Powering better customer service for utility companies

25 October 2013

Tristan Colgate

Tristan Colgate

Former Managing Director

The utilities landscape is in a state of flux.  The water, gas and electricity products market, which has seen prices rise in the manufacturing sector alone by 40% over the last decade, is set to see this increase.

As new entrants make a foray into the market, it could see a domino effect, with a possible outcome being an increase in companies switching for the best deal.

But, when a period of uncertainty prevails, it is often a back to basics approach that is required as a means of fighting competitors. For utilities companies, this means increased focus on customer service and satisfaction. And certainly, there is ground to be made up.

A recent survey conducted by consumer site Which? showed emerging, smaller, recent market entrants had significantly higher satisfaction rates than the traditional big six. One of the latter, Npower, scored just 39% in the poll, while new comer Good Energy – with a commitment to 100% renewable electricity – topped the table with a healthy 85%.

The traditional power houses are under siege, with ever-increasing (mostly negative) media scrutiny, widespread public distrust and Labour leader Ed Miliband’s recent proposal of capping pricing should he get elected in 2015. With a need to invest to keep the lights on as stated in the recent Energy Bill, but with increased choice and options in the market, energy companies need to develop methods in order to stop customers voting with their feet before it’s too late.

Here are a few ideas that marketing and account service teams should consider:

Who is the new energy consumer?

This is the question particularly troubling providers at present, and one it needs to discover quickly. Like with the retail and consumer products, the utilities market is very susceptible to change in attitudes. Taking into consideration the negative stigma associated with companies, consumers are more likely to blame them for rises, despite an overall increase in personal energy use. This is where increased engagement between company and consumer is essential.

While customers may not like price increases, providing better understanding about their consumption as well as the ways of the market would go some way to bridging the gap.

British Gas has attempted to counteract this recently with its “We Look After Your World” campaign, showing the wider public that energy companies do more than light up the earth – citing activities with local businesses, involvement in charitable initiatives and interactive website features. And yet, despite last year being the first provider to cut domestic electricity bills by 5%, it was also number one for complaints about overcharging and needless work in boiler servicing.

As utilities providers expand products, customer service must also become more flexible with it.

Personalised advice

There is also a need for personalised advice, giving the customer better understanding of the options available to them. Doing this will also increase customer loyalty, which is a rarity in a market where everything is sold on price.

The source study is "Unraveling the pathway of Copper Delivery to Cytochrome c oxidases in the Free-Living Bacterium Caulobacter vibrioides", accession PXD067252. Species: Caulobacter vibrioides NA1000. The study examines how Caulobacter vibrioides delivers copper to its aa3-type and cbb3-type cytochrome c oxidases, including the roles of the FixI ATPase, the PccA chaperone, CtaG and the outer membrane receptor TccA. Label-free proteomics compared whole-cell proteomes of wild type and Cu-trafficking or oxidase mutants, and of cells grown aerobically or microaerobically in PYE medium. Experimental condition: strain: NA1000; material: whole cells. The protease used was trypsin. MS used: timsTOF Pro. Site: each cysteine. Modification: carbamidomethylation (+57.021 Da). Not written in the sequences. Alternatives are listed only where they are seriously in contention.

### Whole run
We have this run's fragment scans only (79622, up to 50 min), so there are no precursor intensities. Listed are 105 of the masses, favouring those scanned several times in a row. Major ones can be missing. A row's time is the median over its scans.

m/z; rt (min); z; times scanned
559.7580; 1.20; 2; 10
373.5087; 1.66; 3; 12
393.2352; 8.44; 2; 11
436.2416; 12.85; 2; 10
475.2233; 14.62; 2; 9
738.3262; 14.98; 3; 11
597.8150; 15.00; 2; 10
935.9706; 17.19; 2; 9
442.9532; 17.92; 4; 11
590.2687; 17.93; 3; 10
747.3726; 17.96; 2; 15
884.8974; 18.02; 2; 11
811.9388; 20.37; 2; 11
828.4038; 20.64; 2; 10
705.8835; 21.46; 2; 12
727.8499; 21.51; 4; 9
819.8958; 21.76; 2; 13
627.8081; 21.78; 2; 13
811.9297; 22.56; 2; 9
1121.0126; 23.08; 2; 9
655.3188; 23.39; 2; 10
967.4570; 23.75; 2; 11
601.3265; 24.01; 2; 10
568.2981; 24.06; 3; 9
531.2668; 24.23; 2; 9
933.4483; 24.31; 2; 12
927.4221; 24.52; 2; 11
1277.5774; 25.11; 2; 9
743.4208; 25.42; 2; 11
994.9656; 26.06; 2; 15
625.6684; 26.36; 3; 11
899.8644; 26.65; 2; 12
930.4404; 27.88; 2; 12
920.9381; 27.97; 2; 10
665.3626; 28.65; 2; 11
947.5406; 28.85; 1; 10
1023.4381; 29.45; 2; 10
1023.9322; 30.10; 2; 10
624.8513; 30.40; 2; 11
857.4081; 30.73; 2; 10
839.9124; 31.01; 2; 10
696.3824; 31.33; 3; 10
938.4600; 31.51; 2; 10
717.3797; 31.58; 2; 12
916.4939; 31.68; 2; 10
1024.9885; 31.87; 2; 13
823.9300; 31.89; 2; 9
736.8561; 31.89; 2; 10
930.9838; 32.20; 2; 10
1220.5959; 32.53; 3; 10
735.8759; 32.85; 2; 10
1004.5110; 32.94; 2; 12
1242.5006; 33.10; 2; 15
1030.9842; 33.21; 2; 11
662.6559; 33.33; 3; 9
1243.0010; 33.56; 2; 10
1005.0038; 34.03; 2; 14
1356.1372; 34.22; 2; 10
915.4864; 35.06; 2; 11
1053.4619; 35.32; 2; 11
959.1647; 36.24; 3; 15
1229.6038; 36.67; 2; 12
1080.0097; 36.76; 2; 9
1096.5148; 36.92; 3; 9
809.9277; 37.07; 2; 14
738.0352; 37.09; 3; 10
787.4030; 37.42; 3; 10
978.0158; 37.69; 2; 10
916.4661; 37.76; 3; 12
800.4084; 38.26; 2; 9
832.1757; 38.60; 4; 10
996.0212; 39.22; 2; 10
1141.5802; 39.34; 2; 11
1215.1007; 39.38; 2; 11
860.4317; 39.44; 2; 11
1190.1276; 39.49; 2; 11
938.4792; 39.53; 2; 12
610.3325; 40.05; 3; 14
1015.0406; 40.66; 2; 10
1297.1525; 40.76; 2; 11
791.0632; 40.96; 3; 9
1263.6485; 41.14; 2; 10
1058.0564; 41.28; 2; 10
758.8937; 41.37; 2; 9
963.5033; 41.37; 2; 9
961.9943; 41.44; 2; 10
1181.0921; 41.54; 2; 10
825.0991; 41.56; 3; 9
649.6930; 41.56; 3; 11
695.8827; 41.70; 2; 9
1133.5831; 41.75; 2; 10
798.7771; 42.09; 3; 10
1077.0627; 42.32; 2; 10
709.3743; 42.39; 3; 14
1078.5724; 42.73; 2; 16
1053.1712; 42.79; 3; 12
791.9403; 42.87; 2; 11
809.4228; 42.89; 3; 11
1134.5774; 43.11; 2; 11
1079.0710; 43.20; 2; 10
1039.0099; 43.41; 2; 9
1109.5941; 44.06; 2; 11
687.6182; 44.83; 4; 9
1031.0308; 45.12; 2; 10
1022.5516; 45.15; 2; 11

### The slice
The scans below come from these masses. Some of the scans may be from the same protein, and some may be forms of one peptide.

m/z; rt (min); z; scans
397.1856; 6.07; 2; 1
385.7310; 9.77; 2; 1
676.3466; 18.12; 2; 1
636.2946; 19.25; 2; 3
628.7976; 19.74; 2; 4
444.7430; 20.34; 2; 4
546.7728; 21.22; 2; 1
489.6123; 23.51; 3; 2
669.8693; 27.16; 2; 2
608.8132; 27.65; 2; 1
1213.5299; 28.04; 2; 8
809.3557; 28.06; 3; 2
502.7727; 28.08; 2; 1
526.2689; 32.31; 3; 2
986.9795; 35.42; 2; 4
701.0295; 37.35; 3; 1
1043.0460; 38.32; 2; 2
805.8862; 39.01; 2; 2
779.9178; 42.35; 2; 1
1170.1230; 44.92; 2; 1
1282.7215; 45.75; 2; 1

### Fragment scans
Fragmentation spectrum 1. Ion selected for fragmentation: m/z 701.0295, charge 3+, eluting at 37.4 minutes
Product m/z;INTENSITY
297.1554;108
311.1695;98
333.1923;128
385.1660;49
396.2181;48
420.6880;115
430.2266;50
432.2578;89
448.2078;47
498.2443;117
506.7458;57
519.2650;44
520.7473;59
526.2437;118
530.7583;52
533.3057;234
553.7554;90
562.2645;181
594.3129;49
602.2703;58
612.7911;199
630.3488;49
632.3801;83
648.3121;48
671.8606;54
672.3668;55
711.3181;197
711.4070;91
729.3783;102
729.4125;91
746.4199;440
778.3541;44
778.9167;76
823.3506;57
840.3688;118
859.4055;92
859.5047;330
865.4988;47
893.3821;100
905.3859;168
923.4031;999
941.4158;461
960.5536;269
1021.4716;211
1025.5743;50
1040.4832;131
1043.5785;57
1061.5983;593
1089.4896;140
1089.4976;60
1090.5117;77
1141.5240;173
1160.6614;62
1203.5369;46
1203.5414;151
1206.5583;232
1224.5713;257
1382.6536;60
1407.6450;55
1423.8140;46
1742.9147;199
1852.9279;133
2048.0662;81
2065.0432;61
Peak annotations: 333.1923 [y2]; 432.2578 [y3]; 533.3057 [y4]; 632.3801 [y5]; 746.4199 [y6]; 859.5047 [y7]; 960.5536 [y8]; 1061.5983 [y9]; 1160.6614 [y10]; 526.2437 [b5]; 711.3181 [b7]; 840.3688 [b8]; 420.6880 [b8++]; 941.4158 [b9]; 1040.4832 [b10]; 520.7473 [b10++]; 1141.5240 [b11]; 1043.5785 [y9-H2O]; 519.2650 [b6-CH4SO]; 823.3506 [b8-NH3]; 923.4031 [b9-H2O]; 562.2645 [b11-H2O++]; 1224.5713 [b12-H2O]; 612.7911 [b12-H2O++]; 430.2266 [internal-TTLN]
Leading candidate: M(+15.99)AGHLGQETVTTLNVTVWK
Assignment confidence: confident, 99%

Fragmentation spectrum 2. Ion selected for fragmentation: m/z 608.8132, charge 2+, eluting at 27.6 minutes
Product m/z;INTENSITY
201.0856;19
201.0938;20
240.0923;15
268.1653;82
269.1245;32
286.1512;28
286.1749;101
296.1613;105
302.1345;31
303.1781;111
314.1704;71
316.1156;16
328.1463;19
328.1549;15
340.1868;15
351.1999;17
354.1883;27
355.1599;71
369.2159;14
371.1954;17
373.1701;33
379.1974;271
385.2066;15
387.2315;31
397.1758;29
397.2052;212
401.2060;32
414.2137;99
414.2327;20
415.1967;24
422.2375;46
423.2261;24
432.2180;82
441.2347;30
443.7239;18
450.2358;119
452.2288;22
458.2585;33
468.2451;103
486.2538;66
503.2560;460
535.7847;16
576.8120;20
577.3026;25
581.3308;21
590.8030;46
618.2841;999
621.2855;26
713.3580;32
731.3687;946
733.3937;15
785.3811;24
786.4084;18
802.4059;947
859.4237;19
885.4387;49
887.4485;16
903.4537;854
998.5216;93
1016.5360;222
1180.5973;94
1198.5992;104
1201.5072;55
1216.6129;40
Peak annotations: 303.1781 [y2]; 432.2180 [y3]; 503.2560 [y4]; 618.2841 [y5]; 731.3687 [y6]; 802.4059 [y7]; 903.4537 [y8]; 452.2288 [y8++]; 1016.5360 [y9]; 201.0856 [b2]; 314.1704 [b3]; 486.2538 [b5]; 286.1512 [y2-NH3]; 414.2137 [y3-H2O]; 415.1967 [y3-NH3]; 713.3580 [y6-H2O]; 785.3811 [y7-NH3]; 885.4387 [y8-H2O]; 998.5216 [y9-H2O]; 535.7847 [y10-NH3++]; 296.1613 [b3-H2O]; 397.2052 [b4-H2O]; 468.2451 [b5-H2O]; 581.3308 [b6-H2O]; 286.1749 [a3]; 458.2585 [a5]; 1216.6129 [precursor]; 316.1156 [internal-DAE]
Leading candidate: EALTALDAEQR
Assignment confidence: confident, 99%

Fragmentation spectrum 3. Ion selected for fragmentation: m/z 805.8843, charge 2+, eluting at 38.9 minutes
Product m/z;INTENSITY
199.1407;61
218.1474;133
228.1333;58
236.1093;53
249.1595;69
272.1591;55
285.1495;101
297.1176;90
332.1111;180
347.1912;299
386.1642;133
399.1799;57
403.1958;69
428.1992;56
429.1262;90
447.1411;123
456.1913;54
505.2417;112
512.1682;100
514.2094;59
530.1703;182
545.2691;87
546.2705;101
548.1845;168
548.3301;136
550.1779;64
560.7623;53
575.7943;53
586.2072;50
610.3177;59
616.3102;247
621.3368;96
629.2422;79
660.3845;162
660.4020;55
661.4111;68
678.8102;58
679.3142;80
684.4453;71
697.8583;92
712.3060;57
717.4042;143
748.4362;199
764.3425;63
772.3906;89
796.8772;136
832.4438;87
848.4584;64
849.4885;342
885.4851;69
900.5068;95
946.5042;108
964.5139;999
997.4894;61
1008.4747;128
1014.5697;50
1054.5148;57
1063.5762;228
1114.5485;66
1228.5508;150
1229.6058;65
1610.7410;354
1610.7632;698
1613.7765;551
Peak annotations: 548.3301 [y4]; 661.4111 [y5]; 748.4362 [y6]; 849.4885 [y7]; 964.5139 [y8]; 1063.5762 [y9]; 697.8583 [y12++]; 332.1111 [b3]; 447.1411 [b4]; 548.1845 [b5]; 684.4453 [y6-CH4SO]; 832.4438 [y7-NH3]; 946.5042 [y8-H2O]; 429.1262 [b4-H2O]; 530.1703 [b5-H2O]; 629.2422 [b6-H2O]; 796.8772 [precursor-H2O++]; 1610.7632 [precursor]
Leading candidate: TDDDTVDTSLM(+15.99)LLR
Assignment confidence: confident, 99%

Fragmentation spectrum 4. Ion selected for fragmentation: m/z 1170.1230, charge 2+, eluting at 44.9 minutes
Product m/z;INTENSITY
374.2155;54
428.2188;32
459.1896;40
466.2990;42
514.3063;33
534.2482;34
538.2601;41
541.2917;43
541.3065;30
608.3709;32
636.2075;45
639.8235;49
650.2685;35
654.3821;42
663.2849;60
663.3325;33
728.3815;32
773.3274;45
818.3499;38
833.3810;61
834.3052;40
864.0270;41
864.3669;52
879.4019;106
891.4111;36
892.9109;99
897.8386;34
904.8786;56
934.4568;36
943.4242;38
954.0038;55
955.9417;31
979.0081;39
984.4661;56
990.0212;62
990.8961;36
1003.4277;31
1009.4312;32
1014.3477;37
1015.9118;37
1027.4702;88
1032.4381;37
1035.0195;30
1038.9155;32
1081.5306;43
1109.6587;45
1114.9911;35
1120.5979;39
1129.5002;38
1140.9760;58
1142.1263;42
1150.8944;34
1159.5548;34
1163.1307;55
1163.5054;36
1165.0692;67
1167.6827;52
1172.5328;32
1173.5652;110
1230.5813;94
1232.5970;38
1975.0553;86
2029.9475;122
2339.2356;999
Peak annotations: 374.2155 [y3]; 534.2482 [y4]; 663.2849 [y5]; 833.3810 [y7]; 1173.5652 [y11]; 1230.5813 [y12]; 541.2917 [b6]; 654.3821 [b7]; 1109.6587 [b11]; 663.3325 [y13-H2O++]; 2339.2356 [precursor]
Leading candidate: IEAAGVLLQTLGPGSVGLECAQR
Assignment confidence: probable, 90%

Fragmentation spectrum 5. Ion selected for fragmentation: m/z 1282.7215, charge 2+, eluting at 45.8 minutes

An effective use of customer data and popular technology platforms can also be vital platforms in which to provide a service encompassing personalised and consistent customer communication. Utilising this can help customers be better understood, and can have other offshoots, such as personalised campaigns that help reward customer loyalty.

The consumer feeling they are in sync with their provider will go some way to breaking down any issues of mistrust.

Learning from other sectors

As an essential utility, a water, energy and gas supplier has the same customers as other industries, so can use them as a reference point. Two sectors to look at are commercial banking and mobile phone providers.

Banks and telecommunication companies have increased interaction by building ongoing relationships with customers through mobile banking and interactive billing, respectively. If a bank can send a customer real-time alerts regarding their activity – for example, sending a text message to warn a customer that they are approaching their overdraft – why can’t a utilities provider deliver the same service?

As the industry moves into smart metering, it can also learn valuable lessons from the telecommunications industry. In its provisioning, billing and management of smart metering, utilities can learn how to produce a cost-efficient, revenue-generating model in the billing of consolidated services. The technology and software telecoms has adopted to accurately bill customers can be similarly applied to utilities.

By better understanding these billing developments, utilities will be better-equipped to put the customer at the forefront.

Turning negatives into positives

While the utilities market is undergoing a dramatic evolution currently, this also presents the idea of a big opportunity. While price rises are inevitable, changes to the way it approaches customer engagement can provide the revolution that side of the business has needed for years. With entrants set to increase and give the consumer more options, the time to engage is now.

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